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Byron Shire
April 21, 2021

Suffolk Park pump track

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Jinesh Attard, Suffolk Park

Many in the local community of hillside Suffolk Park have come to understand the impact the pump track will have on our neighbourhood. From increased traffic from outside the area, to destruction of our green space, to a possible, but likely, increase in anti-social behaviour, noise, extra pollution, plus the impact of many more people accessing our quiet neighbourhood.

I don’t oppose a pump track per se; but I do oppose it in this residential area where the track will be surrounded by homes. The Cavanbah Centre was built for these sorts of amenities and the pump track should be located there.

We have an opportunity to create a beautiful inclusive park that would incorporate the community gardens, plus we could plant koala trees and have an area where families and friends can gather for a barbecue or do yoga, read, or a have space just to hang out.

This area is an extension of the forest that surrounds this area – we even have a Suffolk Park sculpture walk featuring some of our local artists. This should be an area that brings all the community together rather than just having a facility that focuses solely on one demographic.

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  1. Jinesh, if you take a stroll down to the area I think you’ll find that many of the things you desire are there already. If you take a look at the concept plans that have been used for the extended community consultation and feedback – and that incidentally include the pump track – you will see that these outline many enhancements that will create the vision you somehow see as elusive.

    The pump track will not mean that the park is exclusively reserved for one demographic – it will cater for very young children through to adults. It’s fine to talk. The truly inclusive vision you advocate include young people and make them feel part of their community – not exiled to an out-of-sight, out-of-mind location that will encourage anti social behaviour.

  2. Young people already have a skate park, pool, wreck, volleyball, tennis court, soccer field, beach, lake, bike paths, drama space, movies, markets, a new skate park in town costing millions, and purpose built Cavanbah. Byron Bay kids are often overseas, and up and down the coast. There are all manner of sports clubs. Very few adults would want a pump track attracting crowds and motorised skateboards and bikes next to their peaceful home. Why the big need to asphalt over a green space, lie about who was using it, mislead about community consultation and information, and impose the heat, noise and traffic on others?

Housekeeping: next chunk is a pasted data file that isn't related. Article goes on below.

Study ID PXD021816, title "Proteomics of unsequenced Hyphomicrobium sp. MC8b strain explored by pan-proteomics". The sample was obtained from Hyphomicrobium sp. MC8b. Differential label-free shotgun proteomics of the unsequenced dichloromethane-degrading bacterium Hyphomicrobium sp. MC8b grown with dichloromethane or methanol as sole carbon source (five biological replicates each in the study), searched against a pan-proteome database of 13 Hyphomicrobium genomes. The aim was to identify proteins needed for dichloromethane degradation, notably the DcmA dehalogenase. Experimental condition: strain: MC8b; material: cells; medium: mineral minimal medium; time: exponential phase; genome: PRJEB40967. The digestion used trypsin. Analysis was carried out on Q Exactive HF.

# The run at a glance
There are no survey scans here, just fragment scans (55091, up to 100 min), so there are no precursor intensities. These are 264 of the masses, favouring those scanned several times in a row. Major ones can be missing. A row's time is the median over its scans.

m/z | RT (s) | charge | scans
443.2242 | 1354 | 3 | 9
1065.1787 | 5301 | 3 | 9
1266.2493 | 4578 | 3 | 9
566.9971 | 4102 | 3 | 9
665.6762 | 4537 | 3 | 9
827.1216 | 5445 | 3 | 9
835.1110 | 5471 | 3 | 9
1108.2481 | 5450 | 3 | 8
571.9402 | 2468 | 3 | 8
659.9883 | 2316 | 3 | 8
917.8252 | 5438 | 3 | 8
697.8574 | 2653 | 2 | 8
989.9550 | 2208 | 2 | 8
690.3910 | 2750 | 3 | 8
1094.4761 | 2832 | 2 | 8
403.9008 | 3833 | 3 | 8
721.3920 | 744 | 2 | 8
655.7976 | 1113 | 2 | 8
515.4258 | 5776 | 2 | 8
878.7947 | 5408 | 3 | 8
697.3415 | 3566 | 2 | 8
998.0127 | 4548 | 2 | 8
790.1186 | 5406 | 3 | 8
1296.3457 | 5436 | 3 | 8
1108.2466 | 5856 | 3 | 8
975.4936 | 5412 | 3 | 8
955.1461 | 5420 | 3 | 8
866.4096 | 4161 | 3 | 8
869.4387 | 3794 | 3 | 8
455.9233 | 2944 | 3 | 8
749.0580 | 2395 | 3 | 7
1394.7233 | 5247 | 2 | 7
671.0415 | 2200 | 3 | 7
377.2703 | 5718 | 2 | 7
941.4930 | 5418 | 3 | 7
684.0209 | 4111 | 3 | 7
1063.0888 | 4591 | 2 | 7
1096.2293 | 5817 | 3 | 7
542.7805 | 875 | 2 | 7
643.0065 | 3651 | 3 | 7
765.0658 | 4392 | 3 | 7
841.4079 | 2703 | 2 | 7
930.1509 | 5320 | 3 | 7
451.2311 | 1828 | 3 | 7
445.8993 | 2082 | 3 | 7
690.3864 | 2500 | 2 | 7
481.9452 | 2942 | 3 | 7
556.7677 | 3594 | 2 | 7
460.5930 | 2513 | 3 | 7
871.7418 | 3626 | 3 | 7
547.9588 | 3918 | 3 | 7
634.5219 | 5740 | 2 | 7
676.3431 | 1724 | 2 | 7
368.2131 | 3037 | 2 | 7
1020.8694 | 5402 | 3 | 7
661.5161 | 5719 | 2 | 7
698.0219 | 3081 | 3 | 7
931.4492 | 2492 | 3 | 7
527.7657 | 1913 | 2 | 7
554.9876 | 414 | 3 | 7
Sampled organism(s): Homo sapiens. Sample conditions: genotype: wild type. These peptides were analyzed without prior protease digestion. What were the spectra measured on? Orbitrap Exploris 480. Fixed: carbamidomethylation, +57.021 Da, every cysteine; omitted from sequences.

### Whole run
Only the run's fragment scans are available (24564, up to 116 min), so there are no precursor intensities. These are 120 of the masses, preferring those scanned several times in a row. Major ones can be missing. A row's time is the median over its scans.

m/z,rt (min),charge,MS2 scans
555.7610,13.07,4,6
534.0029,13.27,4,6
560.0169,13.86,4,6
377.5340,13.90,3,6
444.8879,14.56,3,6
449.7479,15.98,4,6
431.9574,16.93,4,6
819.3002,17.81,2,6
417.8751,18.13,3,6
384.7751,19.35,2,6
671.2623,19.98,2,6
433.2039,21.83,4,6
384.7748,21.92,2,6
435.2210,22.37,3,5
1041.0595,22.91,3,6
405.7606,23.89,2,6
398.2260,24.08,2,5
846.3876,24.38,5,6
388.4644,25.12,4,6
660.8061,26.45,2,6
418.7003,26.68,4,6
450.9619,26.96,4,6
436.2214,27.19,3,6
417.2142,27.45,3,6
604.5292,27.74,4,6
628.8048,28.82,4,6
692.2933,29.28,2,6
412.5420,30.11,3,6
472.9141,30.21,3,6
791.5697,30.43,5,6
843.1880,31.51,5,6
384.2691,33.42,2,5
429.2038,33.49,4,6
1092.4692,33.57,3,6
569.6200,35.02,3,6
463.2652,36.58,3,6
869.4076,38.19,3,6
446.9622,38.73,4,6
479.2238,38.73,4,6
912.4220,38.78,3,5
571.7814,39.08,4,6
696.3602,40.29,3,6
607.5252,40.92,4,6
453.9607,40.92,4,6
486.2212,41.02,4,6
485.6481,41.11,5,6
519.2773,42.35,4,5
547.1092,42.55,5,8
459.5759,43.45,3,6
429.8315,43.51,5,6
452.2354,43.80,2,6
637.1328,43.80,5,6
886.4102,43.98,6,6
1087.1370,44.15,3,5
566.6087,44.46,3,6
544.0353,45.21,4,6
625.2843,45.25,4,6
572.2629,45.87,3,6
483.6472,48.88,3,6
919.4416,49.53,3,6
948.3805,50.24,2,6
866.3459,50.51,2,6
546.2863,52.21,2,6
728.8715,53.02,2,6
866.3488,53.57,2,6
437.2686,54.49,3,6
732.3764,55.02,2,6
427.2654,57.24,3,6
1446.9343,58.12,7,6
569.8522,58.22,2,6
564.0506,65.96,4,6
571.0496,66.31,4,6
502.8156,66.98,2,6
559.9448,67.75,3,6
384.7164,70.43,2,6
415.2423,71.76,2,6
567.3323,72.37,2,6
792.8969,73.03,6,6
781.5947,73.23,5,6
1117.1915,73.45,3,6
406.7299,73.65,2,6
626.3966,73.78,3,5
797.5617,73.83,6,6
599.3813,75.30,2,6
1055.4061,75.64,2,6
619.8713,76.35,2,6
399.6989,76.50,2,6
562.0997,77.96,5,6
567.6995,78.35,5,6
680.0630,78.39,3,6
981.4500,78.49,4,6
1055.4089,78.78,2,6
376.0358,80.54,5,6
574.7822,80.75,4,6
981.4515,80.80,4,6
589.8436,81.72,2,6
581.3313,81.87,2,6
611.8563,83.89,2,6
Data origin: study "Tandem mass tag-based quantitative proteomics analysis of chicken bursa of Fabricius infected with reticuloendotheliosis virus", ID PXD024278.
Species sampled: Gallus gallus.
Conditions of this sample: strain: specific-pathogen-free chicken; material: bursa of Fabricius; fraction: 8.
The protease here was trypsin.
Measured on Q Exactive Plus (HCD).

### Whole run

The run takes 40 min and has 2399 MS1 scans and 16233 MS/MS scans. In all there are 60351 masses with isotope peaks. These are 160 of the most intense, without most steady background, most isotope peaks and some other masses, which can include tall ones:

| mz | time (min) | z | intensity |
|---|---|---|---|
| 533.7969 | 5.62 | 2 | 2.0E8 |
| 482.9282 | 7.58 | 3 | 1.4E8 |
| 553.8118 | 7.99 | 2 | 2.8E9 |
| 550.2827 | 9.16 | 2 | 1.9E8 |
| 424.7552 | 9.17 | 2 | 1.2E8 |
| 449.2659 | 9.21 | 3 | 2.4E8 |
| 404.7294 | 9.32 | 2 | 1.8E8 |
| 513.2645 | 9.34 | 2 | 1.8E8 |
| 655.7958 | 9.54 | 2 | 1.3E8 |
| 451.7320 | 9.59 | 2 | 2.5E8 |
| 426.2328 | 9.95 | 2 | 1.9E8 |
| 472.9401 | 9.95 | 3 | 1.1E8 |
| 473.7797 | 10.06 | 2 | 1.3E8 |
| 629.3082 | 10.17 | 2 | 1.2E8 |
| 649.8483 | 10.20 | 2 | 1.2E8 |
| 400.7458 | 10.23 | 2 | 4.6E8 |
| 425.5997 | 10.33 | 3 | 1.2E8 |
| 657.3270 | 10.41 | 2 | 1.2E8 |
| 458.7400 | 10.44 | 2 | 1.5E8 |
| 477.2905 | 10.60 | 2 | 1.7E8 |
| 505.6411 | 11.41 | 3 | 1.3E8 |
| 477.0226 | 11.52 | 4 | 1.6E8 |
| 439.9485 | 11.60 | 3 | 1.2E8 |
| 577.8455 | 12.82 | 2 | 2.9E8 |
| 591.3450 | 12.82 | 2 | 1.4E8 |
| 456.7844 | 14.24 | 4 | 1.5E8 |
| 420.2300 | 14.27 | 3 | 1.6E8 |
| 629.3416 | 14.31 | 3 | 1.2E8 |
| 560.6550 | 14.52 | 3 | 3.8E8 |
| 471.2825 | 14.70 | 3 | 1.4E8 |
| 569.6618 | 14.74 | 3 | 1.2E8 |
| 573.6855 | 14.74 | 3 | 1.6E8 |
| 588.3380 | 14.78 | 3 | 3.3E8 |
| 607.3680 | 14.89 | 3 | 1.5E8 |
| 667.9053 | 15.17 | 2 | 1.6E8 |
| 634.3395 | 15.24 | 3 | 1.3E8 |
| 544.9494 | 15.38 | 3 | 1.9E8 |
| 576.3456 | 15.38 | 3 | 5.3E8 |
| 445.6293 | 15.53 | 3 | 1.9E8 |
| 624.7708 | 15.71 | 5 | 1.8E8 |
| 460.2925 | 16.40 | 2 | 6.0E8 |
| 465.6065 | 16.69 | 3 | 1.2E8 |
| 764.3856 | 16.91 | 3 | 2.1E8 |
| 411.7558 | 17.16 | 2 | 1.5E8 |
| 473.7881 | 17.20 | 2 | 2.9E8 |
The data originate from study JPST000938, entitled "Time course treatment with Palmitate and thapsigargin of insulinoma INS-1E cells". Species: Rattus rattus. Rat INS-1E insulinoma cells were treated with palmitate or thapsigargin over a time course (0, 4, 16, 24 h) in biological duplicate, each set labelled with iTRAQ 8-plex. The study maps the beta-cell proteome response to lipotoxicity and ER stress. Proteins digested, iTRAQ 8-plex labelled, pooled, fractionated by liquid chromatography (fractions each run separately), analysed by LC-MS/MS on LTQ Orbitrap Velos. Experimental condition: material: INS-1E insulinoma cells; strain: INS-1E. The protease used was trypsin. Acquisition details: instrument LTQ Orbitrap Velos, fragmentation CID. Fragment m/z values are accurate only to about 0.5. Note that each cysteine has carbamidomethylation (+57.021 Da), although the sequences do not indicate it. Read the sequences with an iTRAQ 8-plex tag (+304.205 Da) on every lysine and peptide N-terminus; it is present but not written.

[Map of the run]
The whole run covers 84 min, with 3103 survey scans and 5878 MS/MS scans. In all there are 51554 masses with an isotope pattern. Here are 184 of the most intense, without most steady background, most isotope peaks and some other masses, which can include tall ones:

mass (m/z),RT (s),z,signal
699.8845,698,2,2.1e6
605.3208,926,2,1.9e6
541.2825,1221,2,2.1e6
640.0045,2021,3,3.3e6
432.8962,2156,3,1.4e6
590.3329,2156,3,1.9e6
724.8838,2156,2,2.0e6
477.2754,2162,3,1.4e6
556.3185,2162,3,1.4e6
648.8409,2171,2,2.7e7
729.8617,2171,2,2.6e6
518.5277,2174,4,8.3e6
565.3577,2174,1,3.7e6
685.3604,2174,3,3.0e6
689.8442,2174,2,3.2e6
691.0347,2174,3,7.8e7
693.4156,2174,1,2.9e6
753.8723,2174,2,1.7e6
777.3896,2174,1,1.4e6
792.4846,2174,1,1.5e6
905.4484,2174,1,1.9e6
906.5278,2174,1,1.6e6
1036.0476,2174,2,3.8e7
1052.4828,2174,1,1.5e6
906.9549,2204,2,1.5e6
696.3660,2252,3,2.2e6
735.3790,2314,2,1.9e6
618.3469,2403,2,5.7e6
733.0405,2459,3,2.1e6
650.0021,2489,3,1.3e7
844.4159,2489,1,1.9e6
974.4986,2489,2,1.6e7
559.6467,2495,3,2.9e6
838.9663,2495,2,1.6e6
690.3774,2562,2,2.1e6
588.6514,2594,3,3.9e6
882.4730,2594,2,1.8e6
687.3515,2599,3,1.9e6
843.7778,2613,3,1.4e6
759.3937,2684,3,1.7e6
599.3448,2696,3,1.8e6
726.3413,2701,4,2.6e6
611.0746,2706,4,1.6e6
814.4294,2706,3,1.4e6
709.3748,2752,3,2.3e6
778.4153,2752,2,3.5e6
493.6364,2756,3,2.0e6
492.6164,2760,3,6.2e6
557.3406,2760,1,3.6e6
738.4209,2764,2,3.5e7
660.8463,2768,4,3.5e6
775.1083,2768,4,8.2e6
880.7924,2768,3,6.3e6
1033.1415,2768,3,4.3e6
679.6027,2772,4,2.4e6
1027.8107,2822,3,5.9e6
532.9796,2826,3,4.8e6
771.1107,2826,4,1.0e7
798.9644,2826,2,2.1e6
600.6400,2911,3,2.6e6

• I don’t know who is being accused of deception here but some background:

      The land was owned by the NSW Department of Education. When the decision was made by the state government to put the land up for sale, rather than use it for a school, the Suffolk Park community faced losing the area to the highest bidder. Very little chance of it remaining green space.

      The Suffolk Park Progress Association (SPPA) led a grass roots campaign to retain the land given the lack of recreational facilities for a growing area.

      On 23 June 2017 Council successfully settled on purchase of the land.

      A community survey was undertaken from 30 May to 27 August 2018 to inform Council of community preferences for recreational embellishments for the land. The results of this survey informed the development of the current adopted Plan of Management.

      The pump track was the most strongly supported option. 

      On 13 December 2018, Council adopted the Open Space and Recreational Needs assessment action Plan. An action within this plan is the construction of a BMX/pump track within this reserve.

      Landscape architect concept plans were the subject of an exhibition period, survey and public meetings. A further survey led to the adoption in September 2019 of the POM.

      All along the community has been saying it wants a pump track as part of a multi use community hub that incorporates active and passive recreation, a park- like atmosphere with treed landscaping and meeting places. The current adopted Plan of management expressly authorises a Pump Track.

      On this basis SPPA applied for a grant for construction and received Council support. Grants were awarded on the basis of a voting system that gauged community support for a range of projects.

      Council voted to match the grant funding and further consultation occurred, re footprint and siting, that involved a public meeting and further surveys.

      The pump track design brief was for the accomodation of a wide range of age and skill levels.

  3. Many of the facilities you mention Kerry, are in Byron Bay and the idea was to provide accessible activities for Suffolk Park kids. Sporting clubs are great but there are not all manner of them in Suffolk Park some kids are put off by competitive sports. To get all kids active we need to provide alternatives to the traditionally dominant bat, ball hand/eye coordination dependent alternatives.

    I don’t know how many people would want to use a motorised anything on the track, given the nature of the activity which involves fitness and skill.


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